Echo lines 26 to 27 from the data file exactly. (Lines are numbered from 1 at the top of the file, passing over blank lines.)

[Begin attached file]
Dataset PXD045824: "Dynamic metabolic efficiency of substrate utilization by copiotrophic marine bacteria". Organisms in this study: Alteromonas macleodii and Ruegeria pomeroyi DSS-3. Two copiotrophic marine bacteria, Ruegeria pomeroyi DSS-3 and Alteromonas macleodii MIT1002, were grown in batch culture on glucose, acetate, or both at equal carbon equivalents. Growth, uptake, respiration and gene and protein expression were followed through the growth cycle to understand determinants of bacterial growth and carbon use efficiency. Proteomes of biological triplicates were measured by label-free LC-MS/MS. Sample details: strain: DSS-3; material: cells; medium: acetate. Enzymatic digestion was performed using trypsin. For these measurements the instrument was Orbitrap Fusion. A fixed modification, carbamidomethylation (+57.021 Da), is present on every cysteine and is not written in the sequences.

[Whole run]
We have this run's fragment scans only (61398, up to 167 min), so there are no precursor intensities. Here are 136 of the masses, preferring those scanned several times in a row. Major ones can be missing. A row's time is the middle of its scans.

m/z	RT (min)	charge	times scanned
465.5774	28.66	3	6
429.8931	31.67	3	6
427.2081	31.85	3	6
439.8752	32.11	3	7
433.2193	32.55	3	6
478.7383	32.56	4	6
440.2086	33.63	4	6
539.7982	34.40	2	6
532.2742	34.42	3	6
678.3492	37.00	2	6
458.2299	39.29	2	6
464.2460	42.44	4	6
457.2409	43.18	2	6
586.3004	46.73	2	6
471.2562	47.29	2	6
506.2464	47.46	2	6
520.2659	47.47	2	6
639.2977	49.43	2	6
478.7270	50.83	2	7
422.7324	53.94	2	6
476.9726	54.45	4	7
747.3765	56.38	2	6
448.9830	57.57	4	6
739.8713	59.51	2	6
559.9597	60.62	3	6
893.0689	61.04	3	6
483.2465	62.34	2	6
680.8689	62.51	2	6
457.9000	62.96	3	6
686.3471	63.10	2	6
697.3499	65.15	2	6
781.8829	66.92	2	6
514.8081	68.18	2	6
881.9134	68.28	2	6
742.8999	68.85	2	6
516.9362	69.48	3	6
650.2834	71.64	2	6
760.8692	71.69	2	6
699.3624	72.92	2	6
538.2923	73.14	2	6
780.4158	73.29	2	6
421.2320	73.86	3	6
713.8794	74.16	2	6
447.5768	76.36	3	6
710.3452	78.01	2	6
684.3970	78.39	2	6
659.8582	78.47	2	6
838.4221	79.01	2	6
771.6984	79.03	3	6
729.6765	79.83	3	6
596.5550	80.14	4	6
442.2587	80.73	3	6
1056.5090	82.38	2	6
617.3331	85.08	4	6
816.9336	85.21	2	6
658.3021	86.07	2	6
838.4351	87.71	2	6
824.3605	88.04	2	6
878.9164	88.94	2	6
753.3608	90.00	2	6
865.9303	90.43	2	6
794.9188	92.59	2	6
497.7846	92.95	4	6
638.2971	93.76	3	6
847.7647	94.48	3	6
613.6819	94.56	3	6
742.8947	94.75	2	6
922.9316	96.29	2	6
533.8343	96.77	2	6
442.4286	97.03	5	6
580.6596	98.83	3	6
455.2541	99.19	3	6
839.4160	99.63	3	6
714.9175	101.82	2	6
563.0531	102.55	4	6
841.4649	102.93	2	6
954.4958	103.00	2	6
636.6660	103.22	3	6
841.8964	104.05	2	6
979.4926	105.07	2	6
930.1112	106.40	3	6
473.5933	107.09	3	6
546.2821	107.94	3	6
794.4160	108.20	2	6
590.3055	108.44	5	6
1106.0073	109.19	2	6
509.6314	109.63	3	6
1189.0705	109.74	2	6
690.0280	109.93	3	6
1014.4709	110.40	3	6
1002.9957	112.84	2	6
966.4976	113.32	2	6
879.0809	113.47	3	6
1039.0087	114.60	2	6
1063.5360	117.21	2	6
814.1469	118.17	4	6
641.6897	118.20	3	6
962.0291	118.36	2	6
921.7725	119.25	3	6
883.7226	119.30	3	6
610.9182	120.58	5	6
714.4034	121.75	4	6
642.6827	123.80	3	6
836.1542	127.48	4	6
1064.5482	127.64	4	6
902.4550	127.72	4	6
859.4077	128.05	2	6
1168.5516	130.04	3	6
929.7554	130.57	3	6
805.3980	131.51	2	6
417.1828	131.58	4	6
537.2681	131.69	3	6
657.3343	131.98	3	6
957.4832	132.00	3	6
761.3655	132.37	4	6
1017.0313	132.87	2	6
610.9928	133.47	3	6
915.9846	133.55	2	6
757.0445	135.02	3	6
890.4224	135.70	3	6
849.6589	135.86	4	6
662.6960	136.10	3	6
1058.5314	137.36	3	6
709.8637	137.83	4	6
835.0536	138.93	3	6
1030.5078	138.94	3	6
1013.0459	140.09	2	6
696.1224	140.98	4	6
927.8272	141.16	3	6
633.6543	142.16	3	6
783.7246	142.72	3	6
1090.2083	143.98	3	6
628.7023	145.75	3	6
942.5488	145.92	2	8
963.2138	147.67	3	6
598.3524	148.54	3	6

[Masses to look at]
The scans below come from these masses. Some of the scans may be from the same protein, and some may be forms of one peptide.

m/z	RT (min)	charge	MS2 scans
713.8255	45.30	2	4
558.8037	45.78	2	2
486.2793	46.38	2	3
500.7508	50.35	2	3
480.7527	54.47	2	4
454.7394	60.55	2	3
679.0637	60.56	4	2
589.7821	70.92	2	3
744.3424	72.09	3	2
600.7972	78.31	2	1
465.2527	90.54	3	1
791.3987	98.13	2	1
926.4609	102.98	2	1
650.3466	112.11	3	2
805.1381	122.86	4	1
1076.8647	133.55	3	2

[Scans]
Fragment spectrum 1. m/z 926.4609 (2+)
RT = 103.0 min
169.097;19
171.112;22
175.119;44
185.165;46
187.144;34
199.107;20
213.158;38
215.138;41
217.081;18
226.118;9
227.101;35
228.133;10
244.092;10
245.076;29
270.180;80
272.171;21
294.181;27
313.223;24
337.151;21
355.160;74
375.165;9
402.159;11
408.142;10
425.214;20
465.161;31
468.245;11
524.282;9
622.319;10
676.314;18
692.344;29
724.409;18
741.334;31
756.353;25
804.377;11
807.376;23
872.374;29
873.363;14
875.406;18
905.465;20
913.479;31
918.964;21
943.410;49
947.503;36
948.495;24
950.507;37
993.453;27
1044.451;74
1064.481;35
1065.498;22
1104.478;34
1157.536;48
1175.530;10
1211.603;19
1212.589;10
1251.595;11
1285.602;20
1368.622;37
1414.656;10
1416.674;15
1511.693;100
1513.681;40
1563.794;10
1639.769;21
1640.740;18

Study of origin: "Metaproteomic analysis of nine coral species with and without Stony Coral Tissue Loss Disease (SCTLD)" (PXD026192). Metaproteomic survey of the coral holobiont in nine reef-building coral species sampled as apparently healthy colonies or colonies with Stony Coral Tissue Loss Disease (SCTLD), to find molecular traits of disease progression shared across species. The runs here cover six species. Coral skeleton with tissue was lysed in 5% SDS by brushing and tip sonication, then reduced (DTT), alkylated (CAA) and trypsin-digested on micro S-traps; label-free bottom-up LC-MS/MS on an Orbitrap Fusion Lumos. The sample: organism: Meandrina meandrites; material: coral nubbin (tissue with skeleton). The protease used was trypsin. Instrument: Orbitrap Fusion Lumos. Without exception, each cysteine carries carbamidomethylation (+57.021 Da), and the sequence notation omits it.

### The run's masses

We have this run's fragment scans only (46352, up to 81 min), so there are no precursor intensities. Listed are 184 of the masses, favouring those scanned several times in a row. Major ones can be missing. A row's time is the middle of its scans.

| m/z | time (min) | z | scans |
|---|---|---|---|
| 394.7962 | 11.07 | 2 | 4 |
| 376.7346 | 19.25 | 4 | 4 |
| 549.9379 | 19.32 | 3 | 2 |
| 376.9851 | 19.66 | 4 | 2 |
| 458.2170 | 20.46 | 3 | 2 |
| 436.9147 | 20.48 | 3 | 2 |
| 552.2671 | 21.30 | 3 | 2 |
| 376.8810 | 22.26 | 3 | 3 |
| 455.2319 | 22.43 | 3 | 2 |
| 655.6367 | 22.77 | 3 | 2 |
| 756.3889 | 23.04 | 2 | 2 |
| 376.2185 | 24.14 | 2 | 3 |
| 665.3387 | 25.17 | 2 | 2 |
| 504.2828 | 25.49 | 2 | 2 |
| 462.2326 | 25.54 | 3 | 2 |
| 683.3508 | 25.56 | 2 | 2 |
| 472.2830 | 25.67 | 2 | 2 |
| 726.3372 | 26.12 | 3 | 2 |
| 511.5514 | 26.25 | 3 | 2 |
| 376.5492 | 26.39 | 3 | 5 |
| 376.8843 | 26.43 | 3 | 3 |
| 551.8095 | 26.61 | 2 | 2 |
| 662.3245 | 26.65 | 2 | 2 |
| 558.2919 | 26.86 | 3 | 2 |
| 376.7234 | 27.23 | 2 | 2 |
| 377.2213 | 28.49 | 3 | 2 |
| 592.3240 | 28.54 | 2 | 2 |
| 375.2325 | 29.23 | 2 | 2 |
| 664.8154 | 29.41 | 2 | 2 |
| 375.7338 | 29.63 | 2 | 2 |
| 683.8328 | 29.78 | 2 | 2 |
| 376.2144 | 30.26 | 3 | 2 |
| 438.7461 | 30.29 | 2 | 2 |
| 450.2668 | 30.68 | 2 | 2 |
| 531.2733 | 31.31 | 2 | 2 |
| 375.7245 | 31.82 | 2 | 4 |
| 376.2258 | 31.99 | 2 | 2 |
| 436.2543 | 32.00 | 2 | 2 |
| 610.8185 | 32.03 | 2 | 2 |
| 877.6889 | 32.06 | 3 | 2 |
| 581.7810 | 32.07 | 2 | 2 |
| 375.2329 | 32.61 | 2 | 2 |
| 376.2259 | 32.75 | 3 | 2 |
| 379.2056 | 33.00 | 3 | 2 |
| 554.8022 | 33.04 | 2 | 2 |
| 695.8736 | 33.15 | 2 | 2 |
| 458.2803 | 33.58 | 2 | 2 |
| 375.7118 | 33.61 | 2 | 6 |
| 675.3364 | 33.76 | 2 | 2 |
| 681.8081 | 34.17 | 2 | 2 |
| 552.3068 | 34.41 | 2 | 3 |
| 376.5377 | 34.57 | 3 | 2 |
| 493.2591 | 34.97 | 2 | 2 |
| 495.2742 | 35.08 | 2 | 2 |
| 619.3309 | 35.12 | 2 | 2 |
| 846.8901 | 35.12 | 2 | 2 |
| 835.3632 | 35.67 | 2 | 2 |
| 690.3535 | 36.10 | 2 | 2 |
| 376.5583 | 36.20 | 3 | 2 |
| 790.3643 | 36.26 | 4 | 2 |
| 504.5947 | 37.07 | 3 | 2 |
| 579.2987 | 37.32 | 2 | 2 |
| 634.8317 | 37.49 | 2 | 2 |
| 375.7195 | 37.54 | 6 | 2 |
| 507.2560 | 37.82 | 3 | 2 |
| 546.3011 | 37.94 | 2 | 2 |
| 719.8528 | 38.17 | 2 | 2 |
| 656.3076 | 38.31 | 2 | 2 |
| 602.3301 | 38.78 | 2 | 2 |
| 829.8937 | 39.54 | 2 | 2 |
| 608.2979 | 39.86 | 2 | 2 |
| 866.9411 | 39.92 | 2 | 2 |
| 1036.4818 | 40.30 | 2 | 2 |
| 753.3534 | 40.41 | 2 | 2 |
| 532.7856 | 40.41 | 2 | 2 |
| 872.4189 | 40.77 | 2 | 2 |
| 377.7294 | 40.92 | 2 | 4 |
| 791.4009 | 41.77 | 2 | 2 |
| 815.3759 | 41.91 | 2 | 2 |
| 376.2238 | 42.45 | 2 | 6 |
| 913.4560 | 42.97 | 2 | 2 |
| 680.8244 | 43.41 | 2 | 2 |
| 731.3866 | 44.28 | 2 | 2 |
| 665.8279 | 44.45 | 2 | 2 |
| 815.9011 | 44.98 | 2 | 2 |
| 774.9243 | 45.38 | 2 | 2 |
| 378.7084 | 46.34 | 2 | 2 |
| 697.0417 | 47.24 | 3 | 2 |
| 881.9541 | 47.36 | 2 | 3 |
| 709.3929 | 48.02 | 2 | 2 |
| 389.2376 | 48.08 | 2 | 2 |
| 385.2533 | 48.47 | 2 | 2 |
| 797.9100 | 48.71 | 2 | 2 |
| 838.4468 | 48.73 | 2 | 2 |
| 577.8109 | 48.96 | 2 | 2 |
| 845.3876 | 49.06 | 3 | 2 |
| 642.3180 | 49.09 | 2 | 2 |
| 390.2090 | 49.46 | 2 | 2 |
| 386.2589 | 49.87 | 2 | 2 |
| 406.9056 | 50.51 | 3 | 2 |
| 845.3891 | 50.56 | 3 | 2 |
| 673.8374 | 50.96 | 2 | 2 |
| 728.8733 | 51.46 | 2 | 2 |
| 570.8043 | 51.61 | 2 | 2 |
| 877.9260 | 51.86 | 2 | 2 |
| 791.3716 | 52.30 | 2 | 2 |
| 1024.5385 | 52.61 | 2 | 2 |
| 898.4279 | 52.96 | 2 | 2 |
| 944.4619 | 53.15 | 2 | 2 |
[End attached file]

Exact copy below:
747.3765	56.38	2	6
448.9830	57.57	4	6